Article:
All things work together. Sign up to host a Garage Sale with me now! Wouldn’t it be awesome if a bunch of us were doing it on the same day? I’ll keep you up to date about how I plan it, so some of us can do this together.

But for now I need to tell you this one last thing, the thing that I still carry, the thing that makes me weep to even barely let it slip across my mind.


I am a mother. I sway in a mother walk, and I have the embrace of one who is not scared of her mother body. I listen to my mother heart. When my Titus’s heart was racing out of his chest, I knew something was wrong, though no one else could hear it. In it was a hole. When his face sank in for lack of fat, I knew to take his skin to mine and feed him of my love.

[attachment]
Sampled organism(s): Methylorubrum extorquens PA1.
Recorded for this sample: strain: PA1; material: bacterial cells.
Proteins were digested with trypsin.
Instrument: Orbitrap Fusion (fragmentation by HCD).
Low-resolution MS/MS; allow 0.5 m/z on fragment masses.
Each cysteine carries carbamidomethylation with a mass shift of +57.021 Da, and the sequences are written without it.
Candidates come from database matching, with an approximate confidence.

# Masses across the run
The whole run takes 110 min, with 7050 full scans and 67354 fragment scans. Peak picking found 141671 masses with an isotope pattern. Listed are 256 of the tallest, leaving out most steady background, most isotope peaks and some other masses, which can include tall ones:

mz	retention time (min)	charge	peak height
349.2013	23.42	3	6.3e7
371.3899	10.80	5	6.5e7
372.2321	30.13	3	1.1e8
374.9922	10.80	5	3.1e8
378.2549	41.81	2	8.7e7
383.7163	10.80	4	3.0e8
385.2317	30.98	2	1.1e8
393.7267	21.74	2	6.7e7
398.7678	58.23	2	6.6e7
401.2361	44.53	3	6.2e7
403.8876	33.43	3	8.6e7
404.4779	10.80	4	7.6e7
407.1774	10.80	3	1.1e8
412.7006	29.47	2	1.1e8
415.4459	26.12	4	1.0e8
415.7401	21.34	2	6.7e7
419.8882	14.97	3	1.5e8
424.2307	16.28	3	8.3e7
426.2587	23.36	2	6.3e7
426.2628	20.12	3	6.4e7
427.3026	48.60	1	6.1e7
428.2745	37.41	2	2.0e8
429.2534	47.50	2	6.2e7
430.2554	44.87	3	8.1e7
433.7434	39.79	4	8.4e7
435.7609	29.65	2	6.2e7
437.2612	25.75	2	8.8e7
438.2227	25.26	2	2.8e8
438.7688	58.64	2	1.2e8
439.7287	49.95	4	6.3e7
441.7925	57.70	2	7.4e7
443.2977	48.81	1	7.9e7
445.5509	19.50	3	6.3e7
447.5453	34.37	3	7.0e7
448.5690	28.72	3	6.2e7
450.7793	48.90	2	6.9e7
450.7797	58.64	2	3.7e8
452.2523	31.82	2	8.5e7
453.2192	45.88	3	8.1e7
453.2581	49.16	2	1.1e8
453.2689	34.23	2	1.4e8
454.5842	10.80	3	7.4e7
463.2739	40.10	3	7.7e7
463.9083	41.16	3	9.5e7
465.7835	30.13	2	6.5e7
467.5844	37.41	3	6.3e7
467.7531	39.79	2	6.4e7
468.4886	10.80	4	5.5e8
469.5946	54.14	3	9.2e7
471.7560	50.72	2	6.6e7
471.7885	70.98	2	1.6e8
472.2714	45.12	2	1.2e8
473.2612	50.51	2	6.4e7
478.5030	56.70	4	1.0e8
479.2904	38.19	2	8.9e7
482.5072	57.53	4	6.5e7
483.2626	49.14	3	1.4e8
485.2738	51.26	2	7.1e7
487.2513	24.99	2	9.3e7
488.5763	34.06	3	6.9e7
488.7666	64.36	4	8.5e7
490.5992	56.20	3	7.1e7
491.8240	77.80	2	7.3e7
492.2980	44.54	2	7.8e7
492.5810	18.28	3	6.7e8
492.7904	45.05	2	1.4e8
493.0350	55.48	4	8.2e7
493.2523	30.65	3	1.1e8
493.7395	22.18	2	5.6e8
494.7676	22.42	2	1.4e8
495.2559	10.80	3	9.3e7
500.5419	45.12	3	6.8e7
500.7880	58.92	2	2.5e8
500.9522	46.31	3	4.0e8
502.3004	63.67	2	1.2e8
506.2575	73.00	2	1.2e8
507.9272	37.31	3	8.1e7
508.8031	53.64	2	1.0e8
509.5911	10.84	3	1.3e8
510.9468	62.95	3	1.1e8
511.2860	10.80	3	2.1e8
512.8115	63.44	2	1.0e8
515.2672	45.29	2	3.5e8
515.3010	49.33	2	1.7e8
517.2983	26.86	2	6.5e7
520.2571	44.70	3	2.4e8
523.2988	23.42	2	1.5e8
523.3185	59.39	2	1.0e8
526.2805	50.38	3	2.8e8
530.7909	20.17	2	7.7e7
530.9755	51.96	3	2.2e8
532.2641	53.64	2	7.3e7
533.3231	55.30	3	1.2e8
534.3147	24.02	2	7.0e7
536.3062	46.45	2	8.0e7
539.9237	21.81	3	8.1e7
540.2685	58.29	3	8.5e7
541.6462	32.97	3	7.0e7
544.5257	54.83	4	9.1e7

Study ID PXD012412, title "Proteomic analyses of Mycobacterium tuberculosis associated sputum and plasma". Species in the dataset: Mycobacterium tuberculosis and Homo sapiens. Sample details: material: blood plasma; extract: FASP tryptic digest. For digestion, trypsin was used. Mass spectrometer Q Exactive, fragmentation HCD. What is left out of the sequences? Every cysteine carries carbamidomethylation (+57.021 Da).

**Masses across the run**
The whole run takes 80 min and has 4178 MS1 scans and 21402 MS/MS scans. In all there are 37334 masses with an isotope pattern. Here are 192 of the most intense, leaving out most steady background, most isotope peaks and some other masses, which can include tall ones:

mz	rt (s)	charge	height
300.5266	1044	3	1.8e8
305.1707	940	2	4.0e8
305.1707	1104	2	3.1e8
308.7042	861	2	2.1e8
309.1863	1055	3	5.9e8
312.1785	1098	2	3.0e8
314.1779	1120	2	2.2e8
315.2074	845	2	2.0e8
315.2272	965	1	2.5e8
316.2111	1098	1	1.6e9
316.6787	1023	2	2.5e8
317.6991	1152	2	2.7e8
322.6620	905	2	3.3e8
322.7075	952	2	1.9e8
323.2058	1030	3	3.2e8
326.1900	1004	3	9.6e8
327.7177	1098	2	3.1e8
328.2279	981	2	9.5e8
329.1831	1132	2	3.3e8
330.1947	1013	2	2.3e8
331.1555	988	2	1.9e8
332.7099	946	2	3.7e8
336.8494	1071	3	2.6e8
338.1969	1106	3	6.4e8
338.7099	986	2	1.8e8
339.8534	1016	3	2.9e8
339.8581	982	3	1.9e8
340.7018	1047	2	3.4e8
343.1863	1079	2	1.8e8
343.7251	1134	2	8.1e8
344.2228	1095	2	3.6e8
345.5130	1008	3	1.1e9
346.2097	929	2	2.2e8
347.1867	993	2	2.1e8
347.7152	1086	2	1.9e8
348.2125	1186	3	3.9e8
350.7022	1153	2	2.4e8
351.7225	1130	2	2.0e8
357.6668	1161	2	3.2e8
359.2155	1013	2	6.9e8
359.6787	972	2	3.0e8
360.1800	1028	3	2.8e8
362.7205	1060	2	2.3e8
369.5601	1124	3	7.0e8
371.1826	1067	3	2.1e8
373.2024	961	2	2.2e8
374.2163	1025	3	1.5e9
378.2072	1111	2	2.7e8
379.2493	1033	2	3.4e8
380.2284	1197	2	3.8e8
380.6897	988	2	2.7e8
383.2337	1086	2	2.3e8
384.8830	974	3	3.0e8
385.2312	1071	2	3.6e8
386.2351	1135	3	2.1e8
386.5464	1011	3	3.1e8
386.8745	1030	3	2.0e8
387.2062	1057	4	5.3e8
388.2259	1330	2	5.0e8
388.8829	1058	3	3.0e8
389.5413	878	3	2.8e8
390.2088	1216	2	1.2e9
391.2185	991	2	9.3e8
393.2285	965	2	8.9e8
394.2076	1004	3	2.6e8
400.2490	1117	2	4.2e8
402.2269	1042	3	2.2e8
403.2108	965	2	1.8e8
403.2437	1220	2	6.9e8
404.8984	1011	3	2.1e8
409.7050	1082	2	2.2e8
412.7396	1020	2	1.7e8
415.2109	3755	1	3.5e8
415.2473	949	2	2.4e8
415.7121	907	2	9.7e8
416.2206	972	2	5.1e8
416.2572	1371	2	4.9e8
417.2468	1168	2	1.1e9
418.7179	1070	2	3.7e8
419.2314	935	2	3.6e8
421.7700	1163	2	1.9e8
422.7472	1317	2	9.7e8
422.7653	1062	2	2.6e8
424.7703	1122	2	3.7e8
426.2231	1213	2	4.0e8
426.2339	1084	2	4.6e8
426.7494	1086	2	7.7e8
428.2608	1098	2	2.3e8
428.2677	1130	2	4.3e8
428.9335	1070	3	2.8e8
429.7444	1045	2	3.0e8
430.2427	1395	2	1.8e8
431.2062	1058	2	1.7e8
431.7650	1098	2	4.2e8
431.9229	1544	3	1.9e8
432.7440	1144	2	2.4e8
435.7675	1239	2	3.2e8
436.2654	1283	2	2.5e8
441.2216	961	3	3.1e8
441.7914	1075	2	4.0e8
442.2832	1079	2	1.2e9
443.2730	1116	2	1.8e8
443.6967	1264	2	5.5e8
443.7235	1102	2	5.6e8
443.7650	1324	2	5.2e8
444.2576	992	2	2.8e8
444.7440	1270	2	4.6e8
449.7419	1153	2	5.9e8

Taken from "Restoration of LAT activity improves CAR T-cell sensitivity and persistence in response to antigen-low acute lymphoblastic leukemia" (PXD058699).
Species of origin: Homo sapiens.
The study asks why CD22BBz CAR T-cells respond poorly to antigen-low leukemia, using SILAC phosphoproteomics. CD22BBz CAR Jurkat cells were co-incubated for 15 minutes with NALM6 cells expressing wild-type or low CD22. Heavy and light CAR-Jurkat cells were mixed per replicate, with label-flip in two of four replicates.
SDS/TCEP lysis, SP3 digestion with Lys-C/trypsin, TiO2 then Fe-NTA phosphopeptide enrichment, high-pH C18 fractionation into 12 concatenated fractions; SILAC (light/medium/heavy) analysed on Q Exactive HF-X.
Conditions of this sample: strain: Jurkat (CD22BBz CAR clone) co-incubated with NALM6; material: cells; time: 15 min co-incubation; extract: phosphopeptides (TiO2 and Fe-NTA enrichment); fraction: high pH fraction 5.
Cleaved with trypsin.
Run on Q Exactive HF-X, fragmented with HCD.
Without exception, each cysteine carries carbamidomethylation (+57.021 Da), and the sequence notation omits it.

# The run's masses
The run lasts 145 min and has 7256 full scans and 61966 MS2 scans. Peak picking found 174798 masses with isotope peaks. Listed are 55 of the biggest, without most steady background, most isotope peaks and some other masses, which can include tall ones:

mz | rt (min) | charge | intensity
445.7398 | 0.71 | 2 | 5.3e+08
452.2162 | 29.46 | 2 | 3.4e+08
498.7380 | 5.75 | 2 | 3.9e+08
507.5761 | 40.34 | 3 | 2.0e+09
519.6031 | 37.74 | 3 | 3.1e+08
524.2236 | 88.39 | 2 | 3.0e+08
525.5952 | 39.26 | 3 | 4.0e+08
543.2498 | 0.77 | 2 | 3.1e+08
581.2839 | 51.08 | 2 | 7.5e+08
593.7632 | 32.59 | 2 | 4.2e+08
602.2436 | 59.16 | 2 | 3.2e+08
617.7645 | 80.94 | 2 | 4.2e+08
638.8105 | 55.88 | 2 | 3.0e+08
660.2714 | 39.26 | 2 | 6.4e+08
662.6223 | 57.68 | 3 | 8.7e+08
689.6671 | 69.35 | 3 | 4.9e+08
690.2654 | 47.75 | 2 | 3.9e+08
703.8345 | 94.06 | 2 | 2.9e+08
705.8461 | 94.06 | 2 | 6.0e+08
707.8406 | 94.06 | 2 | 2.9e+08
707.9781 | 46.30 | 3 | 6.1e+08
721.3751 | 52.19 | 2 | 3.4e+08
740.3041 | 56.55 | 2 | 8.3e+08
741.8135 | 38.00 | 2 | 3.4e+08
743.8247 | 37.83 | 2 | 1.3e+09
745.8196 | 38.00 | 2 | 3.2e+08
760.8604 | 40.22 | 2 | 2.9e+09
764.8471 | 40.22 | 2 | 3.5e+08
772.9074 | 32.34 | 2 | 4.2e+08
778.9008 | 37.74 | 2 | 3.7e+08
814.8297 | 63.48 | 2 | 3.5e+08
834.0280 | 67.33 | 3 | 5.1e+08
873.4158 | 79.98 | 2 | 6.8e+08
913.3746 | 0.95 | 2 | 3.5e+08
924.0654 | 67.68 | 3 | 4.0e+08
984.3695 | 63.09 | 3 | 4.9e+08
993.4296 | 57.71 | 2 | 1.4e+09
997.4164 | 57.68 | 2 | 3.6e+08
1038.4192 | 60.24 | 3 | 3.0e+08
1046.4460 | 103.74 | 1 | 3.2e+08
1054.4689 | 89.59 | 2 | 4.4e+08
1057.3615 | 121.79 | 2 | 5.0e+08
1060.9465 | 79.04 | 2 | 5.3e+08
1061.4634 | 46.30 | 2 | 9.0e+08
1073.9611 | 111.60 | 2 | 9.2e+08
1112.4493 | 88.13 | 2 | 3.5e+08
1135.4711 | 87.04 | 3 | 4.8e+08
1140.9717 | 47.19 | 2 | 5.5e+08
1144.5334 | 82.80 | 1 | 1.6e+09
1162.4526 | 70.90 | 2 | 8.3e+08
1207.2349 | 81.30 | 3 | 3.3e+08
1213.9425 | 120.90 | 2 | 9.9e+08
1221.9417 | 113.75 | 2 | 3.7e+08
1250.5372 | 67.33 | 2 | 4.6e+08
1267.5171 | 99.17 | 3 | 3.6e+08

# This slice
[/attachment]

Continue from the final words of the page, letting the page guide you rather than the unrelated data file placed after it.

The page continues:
The photo up there of the little one with a plaid shirt, his name is Lamar Alix Marlow, yes after the servants of his initial rescue and care. He was shaped exactly like my Titus. My eyes landed and my mouth whispered, he has been failure to thrive.

And then he came to me and he dangled from my neck the rest of our time there, exactly how my Titus would have. It felt nearly 200 degrees that day, and I came as the mother of 4 sons. I was made to walk for miles this way. If I had have brought my boys with me, I would have carried Titus and held the hand of my middle two the entire visit.